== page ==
The acquirer may take on more debt than they already have just to pay for the acquisition—and possibly even issue more shares so that existing shareholders don’t have to contribute as much money themselves which would dilute their ownership stakes.
What should I keep in mind when holding stock of a company undergoing a merger?
A merger or acquisition is a complicated process. It can take several months to complete, and there are many steps along the way. The acquirer will need to get approval from the target company’s shareholders and/or board of directors, who may have questions about how the deal will affect them.
The acquirer may also need regulatory approval from governments around the world if it’s based in another country—for example, if an American company buys one with a significant Chinese market.
Keeping this in mind can help you make informed decisions on whether to sell or hold your shares in the future.
Mergers and acquisitions are complex financial transactions that can affect you as a private investor. Knowing how they affect you as an investor will help you make better investment decisions in the future.
The acquirer may buy out the target company’s shareholders, or it may force the target company’s shareholders to sell their shares.
The acquirer might even offer a cash payment in order to encourage them to accept an offer from someone else instead of accepting their own bid for the company (which would probably be higher).
M&A activity is not just for big companies; it can impact private investors, too. A merger or acquisition can trigger corporate events that affect all shareholders, such as:
- Stock splits or reverse stock splits
- Shareholder rights plans (poison pills) being triggered by new ownership interests in the company
- Capitalization table changes due to issuance of new shares
The bottom line is that mergers and acquisitions have significant implications for all shareholders–even those who are not involved directly in any particular deal.
In contrast to mergers, in which two companies of similar size agree to combine to form a new, unified corporation, acquisitions typically involve a larger or more stable company purchasing a smaller or less financially sound company.
Mergers typically involve the exchange of one company’s stock for another’s, while acquisitions involve cash buyouts.
The effects on stockholders of a merger are similar to those of an acquisition. Shares of the target company tend to increase once a merger or acquisition is announced, while those of the acquiring company tend to briefly decrease.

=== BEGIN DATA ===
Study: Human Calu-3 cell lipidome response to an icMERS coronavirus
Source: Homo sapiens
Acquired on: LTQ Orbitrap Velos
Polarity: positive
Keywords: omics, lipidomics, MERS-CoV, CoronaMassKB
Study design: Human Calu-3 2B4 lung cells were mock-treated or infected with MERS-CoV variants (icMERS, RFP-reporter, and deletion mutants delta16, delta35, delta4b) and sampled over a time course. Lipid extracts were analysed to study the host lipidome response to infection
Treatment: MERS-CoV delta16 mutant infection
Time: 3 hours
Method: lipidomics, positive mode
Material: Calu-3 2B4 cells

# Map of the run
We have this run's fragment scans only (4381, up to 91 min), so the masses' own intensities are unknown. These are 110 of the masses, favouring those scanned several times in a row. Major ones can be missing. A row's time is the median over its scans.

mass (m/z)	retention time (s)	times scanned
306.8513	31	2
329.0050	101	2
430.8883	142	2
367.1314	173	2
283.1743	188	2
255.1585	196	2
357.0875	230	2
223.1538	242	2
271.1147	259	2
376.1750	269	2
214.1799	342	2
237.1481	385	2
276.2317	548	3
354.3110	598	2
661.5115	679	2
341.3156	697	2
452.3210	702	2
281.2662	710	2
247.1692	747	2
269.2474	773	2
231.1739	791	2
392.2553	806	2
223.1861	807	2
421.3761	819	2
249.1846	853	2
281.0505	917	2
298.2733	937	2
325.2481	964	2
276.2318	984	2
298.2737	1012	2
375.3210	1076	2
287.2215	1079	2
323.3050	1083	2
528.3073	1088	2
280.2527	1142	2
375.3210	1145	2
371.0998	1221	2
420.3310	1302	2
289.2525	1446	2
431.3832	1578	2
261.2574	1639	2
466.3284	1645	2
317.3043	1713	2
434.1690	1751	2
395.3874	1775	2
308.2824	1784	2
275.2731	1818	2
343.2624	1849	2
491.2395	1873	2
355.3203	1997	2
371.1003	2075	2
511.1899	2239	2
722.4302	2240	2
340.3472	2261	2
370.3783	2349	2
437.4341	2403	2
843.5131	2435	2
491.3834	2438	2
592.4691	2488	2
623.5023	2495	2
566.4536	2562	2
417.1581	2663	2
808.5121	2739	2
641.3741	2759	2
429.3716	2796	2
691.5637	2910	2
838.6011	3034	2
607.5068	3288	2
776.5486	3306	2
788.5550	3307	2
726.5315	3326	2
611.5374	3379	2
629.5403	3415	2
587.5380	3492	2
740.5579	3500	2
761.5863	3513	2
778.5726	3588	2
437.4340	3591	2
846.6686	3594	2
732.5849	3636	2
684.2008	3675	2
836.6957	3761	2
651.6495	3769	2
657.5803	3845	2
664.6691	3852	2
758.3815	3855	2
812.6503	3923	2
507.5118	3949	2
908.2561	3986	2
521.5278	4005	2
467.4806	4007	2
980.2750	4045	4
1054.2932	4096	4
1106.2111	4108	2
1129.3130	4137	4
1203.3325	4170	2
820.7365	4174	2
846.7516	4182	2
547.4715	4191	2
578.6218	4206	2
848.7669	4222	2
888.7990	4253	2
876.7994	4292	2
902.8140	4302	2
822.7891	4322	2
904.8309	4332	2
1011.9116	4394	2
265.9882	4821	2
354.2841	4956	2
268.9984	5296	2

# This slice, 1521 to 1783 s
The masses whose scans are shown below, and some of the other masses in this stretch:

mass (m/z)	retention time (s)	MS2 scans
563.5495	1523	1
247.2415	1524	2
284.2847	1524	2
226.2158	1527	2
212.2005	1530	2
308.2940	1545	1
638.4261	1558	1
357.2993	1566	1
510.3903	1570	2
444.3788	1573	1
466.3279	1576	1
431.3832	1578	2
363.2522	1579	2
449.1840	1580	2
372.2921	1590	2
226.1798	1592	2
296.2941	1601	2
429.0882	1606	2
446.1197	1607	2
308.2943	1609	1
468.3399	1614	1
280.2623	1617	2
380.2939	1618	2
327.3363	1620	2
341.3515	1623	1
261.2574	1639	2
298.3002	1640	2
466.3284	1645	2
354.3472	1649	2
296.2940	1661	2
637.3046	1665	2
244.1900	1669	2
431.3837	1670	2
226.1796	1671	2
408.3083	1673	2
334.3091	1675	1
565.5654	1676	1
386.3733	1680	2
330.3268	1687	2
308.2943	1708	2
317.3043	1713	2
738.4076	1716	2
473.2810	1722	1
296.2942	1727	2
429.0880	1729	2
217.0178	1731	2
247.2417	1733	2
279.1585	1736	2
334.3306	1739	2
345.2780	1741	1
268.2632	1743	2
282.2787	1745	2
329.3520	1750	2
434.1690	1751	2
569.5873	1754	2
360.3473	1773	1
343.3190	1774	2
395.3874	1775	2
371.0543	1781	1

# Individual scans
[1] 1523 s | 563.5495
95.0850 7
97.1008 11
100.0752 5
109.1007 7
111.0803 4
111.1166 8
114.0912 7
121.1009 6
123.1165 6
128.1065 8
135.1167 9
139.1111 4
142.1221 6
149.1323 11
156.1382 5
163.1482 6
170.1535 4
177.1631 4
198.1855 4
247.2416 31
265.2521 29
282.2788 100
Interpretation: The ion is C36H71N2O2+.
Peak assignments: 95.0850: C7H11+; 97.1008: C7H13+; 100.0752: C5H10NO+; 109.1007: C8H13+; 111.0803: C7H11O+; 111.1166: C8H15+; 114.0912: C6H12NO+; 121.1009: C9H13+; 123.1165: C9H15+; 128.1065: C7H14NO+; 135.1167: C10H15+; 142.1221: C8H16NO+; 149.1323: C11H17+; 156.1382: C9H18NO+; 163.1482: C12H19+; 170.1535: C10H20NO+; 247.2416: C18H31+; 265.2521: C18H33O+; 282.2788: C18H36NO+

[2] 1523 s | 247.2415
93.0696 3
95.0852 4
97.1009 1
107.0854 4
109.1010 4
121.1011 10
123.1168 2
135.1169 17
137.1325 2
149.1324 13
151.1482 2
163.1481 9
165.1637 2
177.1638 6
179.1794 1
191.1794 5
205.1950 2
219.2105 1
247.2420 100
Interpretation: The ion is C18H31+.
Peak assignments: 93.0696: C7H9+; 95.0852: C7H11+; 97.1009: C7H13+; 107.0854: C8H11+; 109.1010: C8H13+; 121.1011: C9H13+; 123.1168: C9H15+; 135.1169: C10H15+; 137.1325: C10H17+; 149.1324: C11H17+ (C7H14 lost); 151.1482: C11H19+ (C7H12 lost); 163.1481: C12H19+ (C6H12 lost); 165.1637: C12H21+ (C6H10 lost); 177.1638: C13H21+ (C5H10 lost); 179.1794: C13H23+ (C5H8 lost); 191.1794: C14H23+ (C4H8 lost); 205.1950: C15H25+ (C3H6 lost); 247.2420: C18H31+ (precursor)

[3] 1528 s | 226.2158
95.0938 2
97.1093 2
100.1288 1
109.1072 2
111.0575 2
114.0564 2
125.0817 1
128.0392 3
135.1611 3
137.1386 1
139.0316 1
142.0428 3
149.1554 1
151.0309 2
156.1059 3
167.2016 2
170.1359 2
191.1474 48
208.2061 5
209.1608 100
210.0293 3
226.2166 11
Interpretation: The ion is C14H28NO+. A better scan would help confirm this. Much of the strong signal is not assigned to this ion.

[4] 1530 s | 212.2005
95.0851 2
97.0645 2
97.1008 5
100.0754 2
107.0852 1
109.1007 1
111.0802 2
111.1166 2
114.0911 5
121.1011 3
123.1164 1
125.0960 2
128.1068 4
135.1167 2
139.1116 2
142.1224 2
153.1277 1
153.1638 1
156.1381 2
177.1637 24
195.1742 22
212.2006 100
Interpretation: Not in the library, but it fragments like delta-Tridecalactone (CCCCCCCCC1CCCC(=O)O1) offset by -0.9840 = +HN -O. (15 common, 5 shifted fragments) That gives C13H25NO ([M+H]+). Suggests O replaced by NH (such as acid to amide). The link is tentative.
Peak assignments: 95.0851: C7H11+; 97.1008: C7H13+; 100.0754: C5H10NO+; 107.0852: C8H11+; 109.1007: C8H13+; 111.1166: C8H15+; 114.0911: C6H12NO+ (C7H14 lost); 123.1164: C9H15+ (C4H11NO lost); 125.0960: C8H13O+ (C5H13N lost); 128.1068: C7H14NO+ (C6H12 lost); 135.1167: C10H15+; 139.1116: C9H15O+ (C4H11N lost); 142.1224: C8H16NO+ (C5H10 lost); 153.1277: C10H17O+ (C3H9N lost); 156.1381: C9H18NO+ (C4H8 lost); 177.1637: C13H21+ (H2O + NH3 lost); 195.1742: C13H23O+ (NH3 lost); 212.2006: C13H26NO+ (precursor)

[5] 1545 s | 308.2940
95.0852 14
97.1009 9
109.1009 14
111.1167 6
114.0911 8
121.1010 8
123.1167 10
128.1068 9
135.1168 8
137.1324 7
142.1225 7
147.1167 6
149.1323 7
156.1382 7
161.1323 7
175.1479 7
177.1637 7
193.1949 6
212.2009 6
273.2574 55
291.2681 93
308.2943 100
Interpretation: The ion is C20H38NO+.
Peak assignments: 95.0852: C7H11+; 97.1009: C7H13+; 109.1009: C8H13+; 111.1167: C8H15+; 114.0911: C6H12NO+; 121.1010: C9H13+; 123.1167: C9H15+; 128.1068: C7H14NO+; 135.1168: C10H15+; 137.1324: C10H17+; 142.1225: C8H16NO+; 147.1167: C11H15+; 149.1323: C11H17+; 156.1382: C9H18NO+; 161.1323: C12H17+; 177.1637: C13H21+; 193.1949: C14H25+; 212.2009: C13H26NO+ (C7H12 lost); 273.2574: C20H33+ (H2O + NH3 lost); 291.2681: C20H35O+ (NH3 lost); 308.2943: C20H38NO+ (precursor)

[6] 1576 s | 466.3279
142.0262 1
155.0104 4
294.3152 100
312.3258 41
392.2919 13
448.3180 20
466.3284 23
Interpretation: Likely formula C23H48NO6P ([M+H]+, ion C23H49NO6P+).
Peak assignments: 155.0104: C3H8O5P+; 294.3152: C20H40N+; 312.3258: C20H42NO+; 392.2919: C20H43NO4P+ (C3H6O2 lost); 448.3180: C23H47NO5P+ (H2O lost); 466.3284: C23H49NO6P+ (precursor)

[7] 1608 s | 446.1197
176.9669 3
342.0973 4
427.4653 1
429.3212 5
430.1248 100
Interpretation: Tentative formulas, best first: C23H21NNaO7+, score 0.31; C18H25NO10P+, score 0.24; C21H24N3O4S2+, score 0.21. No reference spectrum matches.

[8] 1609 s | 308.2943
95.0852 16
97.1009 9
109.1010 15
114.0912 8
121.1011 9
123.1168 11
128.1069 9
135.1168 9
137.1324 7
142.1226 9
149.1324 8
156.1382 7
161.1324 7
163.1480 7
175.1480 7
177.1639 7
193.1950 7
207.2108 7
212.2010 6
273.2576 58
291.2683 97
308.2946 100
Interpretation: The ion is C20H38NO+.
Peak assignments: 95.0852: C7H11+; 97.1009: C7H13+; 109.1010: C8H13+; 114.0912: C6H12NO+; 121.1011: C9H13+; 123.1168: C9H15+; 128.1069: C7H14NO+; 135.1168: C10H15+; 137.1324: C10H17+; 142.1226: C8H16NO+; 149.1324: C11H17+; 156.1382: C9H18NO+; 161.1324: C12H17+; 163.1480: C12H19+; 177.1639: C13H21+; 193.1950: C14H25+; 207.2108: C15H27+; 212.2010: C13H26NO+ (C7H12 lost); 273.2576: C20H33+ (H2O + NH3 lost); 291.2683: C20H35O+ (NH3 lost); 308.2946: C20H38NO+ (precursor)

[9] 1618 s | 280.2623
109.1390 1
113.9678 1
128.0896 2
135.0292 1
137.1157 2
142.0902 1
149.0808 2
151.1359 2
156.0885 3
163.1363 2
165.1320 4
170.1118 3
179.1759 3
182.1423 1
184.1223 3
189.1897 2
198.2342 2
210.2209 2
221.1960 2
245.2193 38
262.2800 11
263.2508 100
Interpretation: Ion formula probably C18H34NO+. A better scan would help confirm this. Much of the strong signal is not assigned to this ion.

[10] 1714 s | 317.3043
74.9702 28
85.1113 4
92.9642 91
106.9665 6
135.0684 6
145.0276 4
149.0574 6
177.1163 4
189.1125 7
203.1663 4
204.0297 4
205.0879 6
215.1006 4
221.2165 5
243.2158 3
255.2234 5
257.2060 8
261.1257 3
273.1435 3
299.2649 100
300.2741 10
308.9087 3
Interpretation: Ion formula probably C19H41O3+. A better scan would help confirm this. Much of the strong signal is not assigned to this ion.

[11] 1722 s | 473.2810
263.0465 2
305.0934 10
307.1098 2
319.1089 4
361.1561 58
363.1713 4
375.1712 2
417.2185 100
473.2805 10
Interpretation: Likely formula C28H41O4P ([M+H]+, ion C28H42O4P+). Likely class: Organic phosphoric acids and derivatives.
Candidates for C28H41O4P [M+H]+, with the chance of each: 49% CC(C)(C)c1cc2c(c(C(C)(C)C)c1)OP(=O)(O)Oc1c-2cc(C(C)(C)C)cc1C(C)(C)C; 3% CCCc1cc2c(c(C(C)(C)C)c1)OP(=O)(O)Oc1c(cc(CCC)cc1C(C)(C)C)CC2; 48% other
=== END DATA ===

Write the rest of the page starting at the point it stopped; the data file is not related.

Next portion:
Is there any way I can avoid losses to my portfolio when a company goes through a merger or acquisition?
Mergers and acquisitions are common in today’s business world. And while they can result in great benefits for shareholders, they can also be risky.
A merger or acquisition is the joining of two companies into one larger company. The new company may have more resources, which could lead to better products, services or growth opportunities. It could also result in layoffs, which can affect your portfolio if you own stock in the acquired company.
When one company buys another company, the stock price of the acquired company may fall as investors sell off their shares. This is because some investors may be worried that the new company will not perform as well as expected after the merger, or that they have lost faith in management.
You can avoid this type of loss by investing with a wealth management specialist who has access to resources that can help you manage your portfolio during these times. A wealth management specialist can help you manage your portfolio when a company whose stock you own goes through a merger.
Here are some of the ways a wealth management specialist can help you:
- They can keep you informed about any news related to the merger or acquisition so that you know when to sell your shares or buy more if the price drops due to negative news about the company being acquired or its future prospects after the merger takes place.
- They can help you diversify your portfolio by selling off shares of one company and buying another one that’s expected to do well after an acquisition takes place — this helps spread out your risk exposure across multiple companies instead of putting all of your eggs in one basket by holding only one type of stock for too long or not diversifying at all.
- Wealth management specialists can also help you analyze other potential risks when investing in companies involved in mergers or acquisitions — such as lawsuits or regulatory changes — before making any investment decisions regarding those companies or their stocks.
Business mergers and acquisitions happen all the time. It is crucial for investors to know how mergers and acquisitions affect them since they might set off business events that affect all shareholders. You can improve your future investing decisions by learning the ins and outs of mergers and acquisitions.